Gent-Wevelgem in Flanders Fields 2021 looks set to be an intriguing contest, with a parcours that follows the established pattern of ‘cobbles, with a likely sprint’. As such, it’s the perfect battleground for the likes of Wout van Aert, Mads Pedersen and Tim Merlier.
It is also the perfect means to tune-up one's form ahead of the year’s second monument, the Ronde Van Vlanderen, which takes place next weekend.

When is the 2021 Gent-Wevelgem?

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For many, the spring hasn’t truly sprung until Gent-Wevelgem, and so it’s fitting that the race comes at the end of March this year. The race begins on Sunday March 28 and will roll out of Ypres below the Menin Gate.

Pedersen overhauls elite field to win Gent-Wevelgem

How to watch the race

Gent-Wevelgem will be live on Eurosport. Watch the race live and ad-free on the Eurosport app and from 12:30 GMT.

Who is riding?

Wout van Aert must surely come into this race as favourite, backed by a strong Jumbo Visma team and in characteristically omnipotent form. He is fresh – although this is perhaps the wrong word – from the Tirreno-Adriatico, where he rode for GC and came an admirable second to Tadej Pogačar, and last weekend’s Milan-San Remo where he placed third, the fastest in the field sprint behind eventual winner Jasper Stuyven and second-placed Soren Kragh Andersen.
Speaking of Stuyven, the man they call ‘The Chocolatier from Flanders’ is going to be in action for Trek-Segafredo once again. The American team comes with two likely leaders, in the form of Stuyven and 2019 world champ, Mads Pedersen. They are the form team of the year so far, and confidence will be sky high in the camp – to say nothing of the fact Pedersen is the defending champion.
Arnaud Démare (Groupama FDJ) and Sam Bennett (Deceuninck QuickStep) are also expected to ride. Both are closer to being ‘pure sprinters’ than rugged classics men, so it will be intriguing to see how they each fare in a field stacked with large Belgian lads who eat cobbles for breakfast. Deceuninck naturally come with multiple options, with Senechal, Ballerini, Stybar and Lampaert all capable of delivering a W.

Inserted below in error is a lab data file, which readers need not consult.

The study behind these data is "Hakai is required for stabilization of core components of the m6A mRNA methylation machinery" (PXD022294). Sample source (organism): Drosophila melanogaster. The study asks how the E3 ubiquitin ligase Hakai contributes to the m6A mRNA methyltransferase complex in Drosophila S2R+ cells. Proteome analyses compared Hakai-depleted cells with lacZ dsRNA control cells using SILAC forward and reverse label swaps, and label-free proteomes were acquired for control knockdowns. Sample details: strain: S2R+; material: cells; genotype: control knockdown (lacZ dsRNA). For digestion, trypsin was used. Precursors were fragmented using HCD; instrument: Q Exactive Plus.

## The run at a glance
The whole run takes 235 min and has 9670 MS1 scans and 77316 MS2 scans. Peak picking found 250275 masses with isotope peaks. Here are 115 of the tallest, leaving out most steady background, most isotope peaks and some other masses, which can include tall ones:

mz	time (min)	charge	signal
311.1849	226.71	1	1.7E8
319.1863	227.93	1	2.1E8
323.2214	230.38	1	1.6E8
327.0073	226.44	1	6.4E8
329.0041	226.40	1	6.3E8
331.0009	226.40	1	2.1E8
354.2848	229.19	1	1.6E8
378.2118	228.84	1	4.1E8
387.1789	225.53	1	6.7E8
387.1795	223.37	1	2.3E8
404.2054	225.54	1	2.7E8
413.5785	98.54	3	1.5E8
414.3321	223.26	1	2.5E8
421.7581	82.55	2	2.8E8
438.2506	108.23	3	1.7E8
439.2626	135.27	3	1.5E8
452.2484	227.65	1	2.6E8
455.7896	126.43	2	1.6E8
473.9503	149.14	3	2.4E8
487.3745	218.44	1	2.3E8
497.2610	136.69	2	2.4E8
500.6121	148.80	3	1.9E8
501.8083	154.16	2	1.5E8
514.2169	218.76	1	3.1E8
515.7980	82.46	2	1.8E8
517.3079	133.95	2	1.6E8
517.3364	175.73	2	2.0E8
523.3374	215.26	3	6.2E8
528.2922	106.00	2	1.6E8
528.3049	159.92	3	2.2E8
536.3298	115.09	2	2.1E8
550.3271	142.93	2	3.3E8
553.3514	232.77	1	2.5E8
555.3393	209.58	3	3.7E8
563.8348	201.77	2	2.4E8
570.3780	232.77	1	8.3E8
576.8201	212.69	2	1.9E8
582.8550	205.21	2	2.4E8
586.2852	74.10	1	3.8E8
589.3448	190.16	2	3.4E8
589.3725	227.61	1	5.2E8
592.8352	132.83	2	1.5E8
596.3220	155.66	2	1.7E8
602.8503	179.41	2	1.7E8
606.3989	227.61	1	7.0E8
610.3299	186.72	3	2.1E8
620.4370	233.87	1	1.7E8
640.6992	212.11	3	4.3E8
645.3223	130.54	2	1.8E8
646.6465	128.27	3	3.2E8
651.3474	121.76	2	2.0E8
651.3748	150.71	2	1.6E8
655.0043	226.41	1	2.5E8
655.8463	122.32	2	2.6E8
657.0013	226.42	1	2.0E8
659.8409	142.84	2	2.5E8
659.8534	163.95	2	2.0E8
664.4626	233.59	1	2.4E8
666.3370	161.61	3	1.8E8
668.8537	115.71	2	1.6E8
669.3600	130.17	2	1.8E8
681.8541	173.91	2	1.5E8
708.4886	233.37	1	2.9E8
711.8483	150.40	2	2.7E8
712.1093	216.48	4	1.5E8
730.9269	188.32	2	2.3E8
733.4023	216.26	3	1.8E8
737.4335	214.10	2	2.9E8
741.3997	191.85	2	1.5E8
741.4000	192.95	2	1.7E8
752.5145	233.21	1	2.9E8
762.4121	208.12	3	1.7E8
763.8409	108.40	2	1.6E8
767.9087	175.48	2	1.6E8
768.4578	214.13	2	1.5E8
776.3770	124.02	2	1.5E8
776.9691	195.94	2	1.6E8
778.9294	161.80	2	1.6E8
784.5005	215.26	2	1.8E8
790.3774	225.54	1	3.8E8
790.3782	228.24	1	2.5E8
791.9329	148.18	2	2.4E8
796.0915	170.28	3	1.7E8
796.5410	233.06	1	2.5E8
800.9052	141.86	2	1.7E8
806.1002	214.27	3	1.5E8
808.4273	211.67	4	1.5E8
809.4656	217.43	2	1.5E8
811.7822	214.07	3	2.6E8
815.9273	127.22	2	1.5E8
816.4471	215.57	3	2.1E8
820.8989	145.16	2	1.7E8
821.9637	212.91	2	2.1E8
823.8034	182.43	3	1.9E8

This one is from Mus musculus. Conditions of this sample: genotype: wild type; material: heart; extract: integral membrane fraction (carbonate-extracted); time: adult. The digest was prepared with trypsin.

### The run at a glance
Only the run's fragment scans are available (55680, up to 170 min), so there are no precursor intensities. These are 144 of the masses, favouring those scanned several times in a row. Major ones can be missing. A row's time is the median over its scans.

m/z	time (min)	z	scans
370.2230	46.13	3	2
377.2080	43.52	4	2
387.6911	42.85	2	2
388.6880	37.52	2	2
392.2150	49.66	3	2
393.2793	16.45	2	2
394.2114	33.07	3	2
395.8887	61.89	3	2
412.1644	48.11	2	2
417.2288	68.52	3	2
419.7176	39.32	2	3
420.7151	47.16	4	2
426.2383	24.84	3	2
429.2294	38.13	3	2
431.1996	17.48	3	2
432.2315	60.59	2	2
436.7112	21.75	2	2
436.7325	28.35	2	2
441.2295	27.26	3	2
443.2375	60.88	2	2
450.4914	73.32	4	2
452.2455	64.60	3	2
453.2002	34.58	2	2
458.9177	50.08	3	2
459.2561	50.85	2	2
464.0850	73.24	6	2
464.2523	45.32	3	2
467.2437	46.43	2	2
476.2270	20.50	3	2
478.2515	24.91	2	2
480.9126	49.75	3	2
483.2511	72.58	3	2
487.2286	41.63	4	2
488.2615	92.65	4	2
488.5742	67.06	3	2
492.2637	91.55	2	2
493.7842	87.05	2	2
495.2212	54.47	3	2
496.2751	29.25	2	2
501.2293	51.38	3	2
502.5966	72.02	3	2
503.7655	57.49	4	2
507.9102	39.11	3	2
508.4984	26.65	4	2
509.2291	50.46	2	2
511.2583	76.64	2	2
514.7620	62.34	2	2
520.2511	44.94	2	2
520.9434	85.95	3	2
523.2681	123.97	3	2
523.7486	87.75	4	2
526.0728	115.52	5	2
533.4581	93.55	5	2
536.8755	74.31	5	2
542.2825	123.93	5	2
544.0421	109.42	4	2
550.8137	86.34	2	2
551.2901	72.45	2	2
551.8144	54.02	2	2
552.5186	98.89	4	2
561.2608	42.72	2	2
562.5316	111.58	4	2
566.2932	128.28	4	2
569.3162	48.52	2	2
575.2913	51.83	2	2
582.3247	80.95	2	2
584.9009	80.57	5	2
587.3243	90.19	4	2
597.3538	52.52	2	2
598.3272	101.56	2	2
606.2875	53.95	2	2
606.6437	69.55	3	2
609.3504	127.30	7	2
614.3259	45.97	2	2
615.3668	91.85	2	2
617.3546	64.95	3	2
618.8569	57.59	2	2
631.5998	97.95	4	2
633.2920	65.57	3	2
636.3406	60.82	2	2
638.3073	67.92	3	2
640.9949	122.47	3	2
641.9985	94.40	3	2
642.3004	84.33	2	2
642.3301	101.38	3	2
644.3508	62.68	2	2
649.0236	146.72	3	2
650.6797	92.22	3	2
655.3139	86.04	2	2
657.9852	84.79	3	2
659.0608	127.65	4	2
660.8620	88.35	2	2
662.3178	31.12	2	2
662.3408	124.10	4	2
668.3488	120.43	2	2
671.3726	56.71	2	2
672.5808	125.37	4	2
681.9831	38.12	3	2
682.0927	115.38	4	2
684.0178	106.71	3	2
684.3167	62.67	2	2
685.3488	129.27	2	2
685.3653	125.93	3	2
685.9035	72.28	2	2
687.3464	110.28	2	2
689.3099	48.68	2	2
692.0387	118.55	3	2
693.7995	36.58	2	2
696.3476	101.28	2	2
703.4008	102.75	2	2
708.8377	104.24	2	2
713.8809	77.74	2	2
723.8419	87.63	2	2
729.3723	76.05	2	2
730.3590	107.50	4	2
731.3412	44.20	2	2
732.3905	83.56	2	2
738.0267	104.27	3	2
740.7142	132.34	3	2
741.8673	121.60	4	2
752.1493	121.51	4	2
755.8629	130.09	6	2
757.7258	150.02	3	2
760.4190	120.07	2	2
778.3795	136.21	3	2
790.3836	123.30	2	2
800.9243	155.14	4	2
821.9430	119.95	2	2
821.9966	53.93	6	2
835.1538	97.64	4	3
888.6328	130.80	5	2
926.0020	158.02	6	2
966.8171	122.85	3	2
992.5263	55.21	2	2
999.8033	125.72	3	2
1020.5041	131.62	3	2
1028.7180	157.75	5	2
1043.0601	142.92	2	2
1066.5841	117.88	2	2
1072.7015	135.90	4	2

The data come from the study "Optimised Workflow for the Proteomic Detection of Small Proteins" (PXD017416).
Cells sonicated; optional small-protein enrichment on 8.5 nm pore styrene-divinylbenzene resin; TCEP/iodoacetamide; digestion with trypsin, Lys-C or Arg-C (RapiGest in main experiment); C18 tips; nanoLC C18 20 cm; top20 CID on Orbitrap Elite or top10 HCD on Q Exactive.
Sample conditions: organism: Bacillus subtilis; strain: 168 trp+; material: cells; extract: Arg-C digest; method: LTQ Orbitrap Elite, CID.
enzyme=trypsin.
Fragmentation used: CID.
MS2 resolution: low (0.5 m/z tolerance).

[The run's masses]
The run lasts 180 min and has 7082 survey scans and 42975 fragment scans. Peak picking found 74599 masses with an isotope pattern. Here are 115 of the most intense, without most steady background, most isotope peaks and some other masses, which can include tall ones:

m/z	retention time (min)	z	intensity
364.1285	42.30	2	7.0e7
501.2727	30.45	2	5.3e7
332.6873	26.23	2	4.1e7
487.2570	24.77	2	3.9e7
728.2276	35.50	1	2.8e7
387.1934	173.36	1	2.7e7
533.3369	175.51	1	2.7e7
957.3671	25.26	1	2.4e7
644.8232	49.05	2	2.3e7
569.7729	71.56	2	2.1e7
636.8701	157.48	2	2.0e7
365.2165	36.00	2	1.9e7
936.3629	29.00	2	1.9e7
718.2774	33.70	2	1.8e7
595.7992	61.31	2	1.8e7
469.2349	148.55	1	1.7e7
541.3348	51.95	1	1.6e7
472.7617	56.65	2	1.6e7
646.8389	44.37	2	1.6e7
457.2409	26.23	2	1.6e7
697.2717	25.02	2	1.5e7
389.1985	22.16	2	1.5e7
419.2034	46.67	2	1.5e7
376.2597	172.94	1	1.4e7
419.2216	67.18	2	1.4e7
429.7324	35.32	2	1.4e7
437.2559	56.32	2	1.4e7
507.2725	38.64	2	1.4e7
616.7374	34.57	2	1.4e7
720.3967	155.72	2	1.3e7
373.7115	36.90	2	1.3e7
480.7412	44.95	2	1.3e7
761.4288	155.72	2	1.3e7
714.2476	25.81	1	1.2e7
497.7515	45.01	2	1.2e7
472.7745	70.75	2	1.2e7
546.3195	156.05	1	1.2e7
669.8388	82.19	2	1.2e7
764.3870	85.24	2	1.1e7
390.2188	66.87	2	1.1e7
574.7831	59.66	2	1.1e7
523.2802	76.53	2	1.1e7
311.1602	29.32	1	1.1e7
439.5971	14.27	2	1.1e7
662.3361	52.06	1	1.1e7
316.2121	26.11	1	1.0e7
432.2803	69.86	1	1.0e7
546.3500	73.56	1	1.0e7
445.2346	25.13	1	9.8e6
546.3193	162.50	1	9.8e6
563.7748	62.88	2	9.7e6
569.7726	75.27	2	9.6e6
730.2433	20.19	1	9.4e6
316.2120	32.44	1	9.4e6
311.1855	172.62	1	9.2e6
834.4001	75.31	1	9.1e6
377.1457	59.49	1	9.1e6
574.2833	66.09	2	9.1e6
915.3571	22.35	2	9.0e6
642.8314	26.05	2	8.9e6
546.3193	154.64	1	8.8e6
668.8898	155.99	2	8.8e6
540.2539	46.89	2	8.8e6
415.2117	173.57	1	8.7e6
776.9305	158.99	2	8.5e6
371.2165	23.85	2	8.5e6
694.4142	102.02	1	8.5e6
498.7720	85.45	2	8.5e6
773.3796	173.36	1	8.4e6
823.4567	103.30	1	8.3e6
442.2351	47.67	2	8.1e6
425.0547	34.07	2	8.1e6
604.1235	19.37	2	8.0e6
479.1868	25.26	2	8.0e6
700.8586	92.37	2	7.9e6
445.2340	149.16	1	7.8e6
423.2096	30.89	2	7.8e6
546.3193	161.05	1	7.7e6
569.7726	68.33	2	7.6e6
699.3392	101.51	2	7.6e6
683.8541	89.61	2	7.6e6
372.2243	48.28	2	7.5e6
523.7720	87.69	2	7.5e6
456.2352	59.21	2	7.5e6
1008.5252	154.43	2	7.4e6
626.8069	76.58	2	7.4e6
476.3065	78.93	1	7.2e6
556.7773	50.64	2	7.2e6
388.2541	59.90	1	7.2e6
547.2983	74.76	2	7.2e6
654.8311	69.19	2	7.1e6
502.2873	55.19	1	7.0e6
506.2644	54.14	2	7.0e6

AG2R bring Oliver Naesen and ‘Golden’ Greg Avermaet, neither of whom have hit their best level yet this year. And speaking of not being at ones best, Peter Sagan – who looked like 2021 was going to be an annus horribilis just a few weeks ago – now appears to be close to the form that saw him win Wevelgem three times between 2013 and 2018. His fourth at Milan-Sanremo is a very encouraging sign for the Bora Hansgrohe man, who is intending to peak for the Ronde in a week’s time.

What is the route?

We don’t know much about the exact route this year, due to the organisers, Flanders Classics, playing their cards very close to the chest. To discourage fans from gathering at the roadside, the actual route has been kept hush-hush, but these things don’t vary very much from one year to the next, so it’s a safe bet to say we’ll probably see the peloton taking on the classic combination of the Rodeberg, Monteberg and Kemmelberg, before a flattish run-in to the finish line.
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